On Linux, btrfs is your main option for snapshots within a filesystem, but is not yet stable, though it does have some fsck and repair tools.
ZFS is another option, from Solaris. While you could in theory use this under Linux, it's mostly implemented in userland only (though there is some work on a kernel-based implementation) and is not in standard Linux distributions.
This LVM answer has some details on the pro's and con's of using LVM snapshots, and some btrfs/ZFS links. With some filesystems (ext3 and XFS), LVM will take care of freezing the FS before it takes the snapshot, but LVM snapshots can have performance problems and still have some bugs.
I don't think LVM is a great solution for your 'quick snapshot of user data' application, and btrfs/ZFS are not yet suitable [as of 2011].
Instead, you might want to look at rsnapshot, which is a user-space tool that efficiently creates snapshots using any filesystem, without using LVM. Because it uses rsync and stores the snapshots under successive directories, using hard links between different snapshots if a file has not changed, it can run surprisingly quickly even on reasonably large sets of files. It is used a lot for backups but can also be used for this sort of user-data snapshot requirement, and with a little setup can enable anyone to restore their snapshotted files, by using read-only NFS or Samba - see this HOWTO section on restoring files. Files can be restored with standard Linux tools as rsnapshot mirrors the source directory into each snapshot directory.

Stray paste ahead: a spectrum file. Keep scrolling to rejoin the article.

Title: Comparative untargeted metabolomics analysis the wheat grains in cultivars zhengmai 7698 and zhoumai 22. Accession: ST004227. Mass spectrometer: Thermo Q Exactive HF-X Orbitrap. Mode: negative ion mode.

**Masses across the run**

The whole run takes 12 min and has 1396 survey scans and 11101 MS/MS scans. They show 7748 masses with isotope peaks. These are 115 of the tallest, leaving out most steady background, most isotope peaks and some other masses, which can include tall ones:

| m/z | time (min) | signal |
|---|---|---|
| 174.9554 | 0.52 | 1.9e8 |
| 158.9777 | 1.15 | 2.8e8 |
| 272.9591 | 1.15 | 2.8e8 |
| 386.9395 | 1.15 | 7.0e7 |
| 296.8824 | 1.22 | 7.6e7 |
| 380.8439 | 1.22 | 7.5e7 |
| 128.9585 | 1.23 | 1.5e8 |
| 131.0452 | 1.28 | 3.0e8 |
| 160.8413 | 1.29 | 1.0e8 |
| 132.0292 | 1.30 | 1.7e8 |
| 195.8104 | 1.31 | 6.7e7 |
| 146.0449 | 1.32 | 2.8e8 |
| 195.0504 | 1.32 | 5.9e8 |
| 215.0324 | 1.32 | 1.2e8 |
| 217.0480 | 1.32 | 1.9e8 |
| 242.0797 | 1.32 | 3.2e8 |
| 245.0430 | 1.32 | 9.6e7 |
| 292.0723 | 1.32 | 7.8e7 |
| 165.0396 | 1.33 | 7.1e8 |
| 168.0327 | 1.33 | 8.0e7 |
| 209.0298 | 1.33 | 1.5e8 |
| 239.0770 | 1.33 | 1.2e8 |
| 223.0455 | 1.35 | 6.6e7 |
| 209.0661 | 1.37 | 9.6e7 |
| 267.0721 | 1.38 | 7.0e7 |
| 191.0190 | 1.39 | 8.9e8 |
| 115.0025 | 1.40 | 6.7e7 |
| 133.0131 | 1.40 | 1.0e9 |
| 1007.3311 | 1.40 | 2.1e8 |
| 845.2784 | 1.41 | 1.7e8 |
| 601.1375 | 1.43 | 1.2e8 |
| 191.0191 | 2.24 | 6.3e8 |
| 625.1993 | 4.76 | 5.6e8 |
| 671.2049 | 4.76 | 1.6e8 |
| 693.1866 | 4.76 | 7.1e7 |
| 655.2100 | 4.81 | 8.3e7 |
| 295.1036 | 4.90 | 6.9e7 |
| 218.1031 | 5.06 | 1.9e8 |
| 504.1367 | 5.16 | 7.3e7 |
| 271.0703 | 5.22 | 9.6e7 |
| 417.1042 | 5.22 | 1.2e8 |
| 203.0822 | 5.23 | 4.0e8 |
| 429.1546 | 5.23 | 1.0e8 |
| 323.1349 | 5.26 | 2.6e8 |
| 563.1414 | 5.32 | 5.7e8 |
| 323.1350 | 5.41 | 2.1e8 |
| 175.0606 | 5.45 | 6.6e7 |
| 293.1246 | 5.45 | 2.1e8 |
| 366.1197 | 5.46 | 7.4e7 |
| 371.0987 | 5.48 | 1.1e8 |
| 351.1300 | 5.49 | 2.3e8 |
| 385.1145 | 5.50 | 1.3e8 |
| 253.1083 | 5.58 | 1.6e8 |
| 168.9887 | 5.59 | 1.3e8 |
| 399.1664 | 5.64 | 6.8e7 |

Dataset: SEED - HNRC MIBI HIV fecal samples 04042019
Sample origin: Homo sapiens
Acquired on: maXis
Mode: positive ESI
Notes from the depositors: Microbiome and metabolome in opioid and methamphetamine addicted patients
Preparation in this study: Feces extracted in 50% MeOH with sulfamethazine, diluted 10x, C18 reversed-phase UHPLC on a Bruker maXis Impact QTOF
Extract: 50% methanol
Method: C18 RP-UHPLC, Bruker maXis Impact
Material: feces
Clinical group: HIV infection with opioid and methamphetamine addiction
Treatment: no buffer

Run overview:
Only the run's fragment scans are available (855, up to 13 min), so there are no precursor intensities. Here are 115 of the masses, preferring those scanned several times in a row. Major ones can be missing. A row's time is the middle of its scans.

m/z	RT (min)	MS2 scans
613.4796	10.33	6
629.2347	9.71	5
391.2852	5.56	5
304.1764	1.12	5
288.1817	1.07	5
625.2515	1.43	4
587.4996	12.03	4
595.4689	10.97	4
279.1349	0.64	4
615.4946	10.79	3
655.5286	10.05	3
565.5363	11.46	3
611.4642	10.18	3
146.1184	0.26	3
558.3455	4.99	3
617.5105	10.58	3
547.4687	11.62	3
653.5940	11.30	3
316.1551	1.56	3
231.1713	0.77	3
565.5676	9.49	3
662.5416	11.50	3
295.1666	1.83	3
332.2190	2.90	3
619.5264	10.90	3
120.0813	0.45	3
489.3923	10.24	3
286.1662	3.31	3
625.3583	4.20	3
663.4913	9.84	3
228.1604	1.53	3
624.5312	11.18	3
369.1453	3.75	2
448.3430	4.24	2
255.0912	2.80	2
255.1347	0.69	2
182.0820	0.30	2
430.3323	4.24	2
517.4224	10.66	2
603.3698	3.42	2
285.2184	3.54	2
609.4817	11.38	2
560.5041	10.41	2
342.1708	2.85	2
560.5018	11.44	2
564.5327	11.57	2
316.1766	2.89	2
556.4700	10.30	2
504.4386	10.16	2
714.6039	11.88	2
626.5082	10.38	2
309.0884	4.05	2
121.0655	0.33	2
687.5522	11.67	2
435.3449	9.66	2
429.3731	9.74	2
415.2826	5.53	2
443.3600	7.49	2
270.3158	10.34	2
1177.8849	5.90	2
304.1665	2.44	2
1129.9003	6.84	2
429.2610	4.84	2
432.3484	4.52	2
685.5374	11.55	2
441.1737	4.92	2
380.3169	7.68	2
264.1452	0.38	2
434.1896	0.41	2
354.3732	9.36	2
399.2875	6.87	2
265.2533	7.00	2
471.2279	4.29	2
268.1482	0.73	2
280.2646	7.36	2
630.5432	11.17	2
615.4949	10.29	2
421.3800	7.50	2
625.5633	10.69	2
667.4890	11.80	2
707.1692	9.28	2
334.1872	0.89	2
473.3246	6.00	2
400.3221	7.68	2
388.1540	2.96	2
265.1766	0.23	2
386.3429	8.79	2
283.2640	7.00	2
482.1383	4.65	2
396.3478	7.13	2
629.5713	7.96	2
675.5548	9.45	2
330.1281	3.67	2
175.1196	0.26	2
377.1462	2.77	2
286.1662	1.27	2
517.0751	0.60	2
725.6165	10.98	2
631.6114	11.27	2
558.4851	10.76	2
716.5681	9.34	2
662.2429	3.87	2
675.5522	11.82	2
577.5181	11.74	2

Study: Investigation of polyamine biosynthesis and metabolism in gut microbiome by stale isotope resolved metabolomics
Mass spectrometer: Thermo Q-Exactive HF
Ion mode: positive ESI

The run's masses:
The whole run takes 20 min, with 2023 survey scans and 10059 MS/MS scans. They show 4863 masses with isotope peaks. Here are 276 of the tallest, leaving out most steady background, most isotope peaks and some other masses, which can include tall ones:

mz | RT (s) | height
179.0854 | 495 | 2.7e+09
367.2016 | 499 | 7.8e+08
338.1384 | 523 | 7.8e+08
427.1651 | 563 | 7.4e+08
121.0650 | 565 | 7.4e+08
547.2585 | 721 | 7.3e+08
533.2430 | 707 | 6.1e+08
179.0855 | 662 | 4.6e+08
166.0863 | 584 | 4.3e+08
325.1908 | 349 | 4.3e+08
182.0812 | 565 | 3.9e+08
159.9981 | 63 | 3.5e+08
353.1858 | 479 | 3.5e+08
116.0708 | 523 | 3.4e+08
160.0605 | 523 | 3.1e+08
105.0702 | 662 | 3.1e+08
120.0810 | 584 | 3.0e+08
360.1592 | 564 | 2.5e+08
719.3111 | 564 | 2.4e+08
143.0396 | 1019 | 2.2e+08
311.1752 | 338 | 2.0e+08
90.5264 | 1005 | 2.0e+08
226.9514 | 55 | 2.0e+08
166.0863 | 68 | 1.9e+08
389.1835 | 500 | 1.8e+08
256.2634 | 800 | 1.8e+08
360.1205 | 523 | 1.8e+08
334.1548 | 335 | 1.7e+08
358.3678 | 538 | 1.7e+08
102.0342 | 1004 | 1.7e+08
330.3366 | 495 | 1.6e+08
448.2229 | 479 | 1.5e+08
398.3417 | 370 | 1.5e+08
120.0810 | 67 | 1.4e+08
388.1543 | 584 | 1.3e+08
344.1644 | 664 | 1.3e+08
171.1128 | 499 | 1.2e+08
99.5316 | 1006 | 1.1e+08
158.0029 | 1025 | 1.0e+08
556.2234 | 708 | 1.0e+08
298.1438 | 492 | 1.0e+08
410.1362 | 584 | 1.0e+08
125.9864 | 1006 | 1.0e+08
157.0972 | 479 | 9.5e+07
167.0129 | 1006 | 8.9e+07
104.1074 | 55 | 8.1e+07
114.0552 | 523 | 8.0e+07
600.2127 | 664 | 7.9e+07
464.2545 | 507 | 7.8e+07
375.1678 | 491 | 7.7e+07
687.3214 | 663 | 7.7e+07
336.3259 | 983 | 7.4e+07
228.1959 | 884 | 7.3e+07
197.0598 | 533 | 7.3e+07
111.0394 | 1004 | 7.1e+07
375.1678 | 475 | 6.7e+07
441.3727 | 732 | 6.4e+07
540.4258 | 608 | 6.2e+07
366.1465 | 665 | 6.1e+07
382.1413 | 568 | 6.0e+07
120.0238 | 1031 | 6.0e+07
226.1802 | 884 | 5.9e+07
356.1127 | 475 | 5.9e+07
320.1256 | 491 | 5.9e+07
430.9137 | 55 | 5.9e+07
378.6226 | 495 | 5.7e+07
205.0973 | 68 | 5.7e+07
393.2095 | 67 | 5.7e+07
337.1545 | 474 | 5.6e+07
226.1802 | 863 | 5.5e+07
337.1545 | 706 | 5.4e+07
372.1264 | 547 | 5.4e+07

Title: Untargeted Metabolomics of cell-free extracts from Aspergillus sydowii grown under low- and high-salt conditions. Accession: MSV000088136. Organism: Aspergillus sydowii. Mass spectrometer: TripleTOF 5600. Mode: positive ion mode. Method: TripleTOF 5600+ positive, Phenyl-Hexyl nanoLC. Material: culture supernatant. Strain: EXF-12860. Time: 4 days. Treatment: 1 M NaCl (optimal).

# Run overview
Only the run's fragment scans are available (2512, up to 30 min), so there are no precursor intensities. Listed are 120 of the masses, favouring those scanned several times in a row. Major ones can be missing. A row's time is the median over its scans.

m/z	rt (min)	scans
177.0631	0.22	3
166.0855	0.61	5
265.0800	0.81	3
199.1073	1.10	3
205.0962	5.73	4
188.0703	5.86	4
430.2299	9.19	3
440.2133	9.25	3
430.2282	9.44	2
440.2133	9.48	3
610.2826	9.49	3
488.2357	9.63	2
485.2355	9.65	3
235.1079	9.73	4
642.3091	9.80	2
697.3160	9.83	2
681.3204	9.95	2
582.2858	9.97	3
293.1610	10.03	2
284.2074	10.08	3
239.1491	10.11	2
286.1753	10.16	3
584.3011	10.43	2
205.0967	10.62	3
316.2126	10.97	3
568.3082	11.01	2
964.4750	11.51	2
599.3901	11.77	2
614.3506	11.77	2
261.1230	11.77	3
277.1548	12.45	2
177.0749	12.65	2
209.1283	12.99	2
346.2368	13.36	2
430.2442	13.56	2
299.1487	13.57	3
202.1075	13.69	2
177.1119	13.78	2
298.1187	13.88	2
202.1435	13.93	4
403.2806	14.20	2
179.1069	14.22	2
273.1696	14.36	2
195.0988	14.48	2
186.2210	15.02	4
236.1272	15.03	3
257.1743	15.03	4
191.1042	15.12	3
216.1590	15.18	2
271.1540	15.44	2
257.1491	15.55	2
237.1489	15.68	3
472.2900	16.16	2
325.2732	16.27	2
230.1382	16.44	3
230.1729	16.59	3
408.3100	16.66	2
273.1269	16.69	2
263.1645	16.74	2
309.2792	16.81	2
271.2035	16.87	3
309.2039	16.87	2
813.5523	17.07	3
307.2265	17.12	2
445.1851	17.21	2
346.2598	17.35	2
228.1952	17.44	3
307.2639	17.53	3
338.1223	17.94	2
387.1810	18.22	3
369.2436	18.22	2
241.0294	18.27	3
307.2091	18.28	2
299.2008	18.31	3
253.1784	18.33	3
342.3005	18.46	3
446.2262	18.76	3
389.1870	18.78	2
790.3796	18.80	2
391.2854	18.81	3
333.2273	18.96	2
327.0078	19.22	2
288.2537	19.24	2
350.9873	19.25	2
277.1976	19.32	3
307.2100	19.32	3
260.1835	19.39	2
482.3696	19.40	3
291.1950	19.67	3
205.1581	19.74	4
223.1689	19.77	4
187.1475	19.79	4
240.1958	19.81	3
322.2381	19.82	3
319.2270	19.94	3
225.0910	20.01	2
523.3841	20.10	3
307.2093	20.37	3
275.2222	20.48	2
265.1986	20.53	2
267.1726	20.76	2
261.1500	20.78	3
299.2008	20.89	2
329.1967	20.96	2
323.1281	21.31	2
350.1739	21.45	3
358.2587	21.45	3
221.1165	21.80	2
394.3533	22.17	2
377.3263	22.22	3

rsnapshot is quite flexible using its standard features, and since it's written in Perl it's quite easy to customise it, e.g. if you want to provide on-demand snapshots. The main drawbacks compared to filesystem snapshots are speed and disk space - each file that changes results in a new copy in the snapshot, whereas filesystem snapshots only copy new blocks in the file.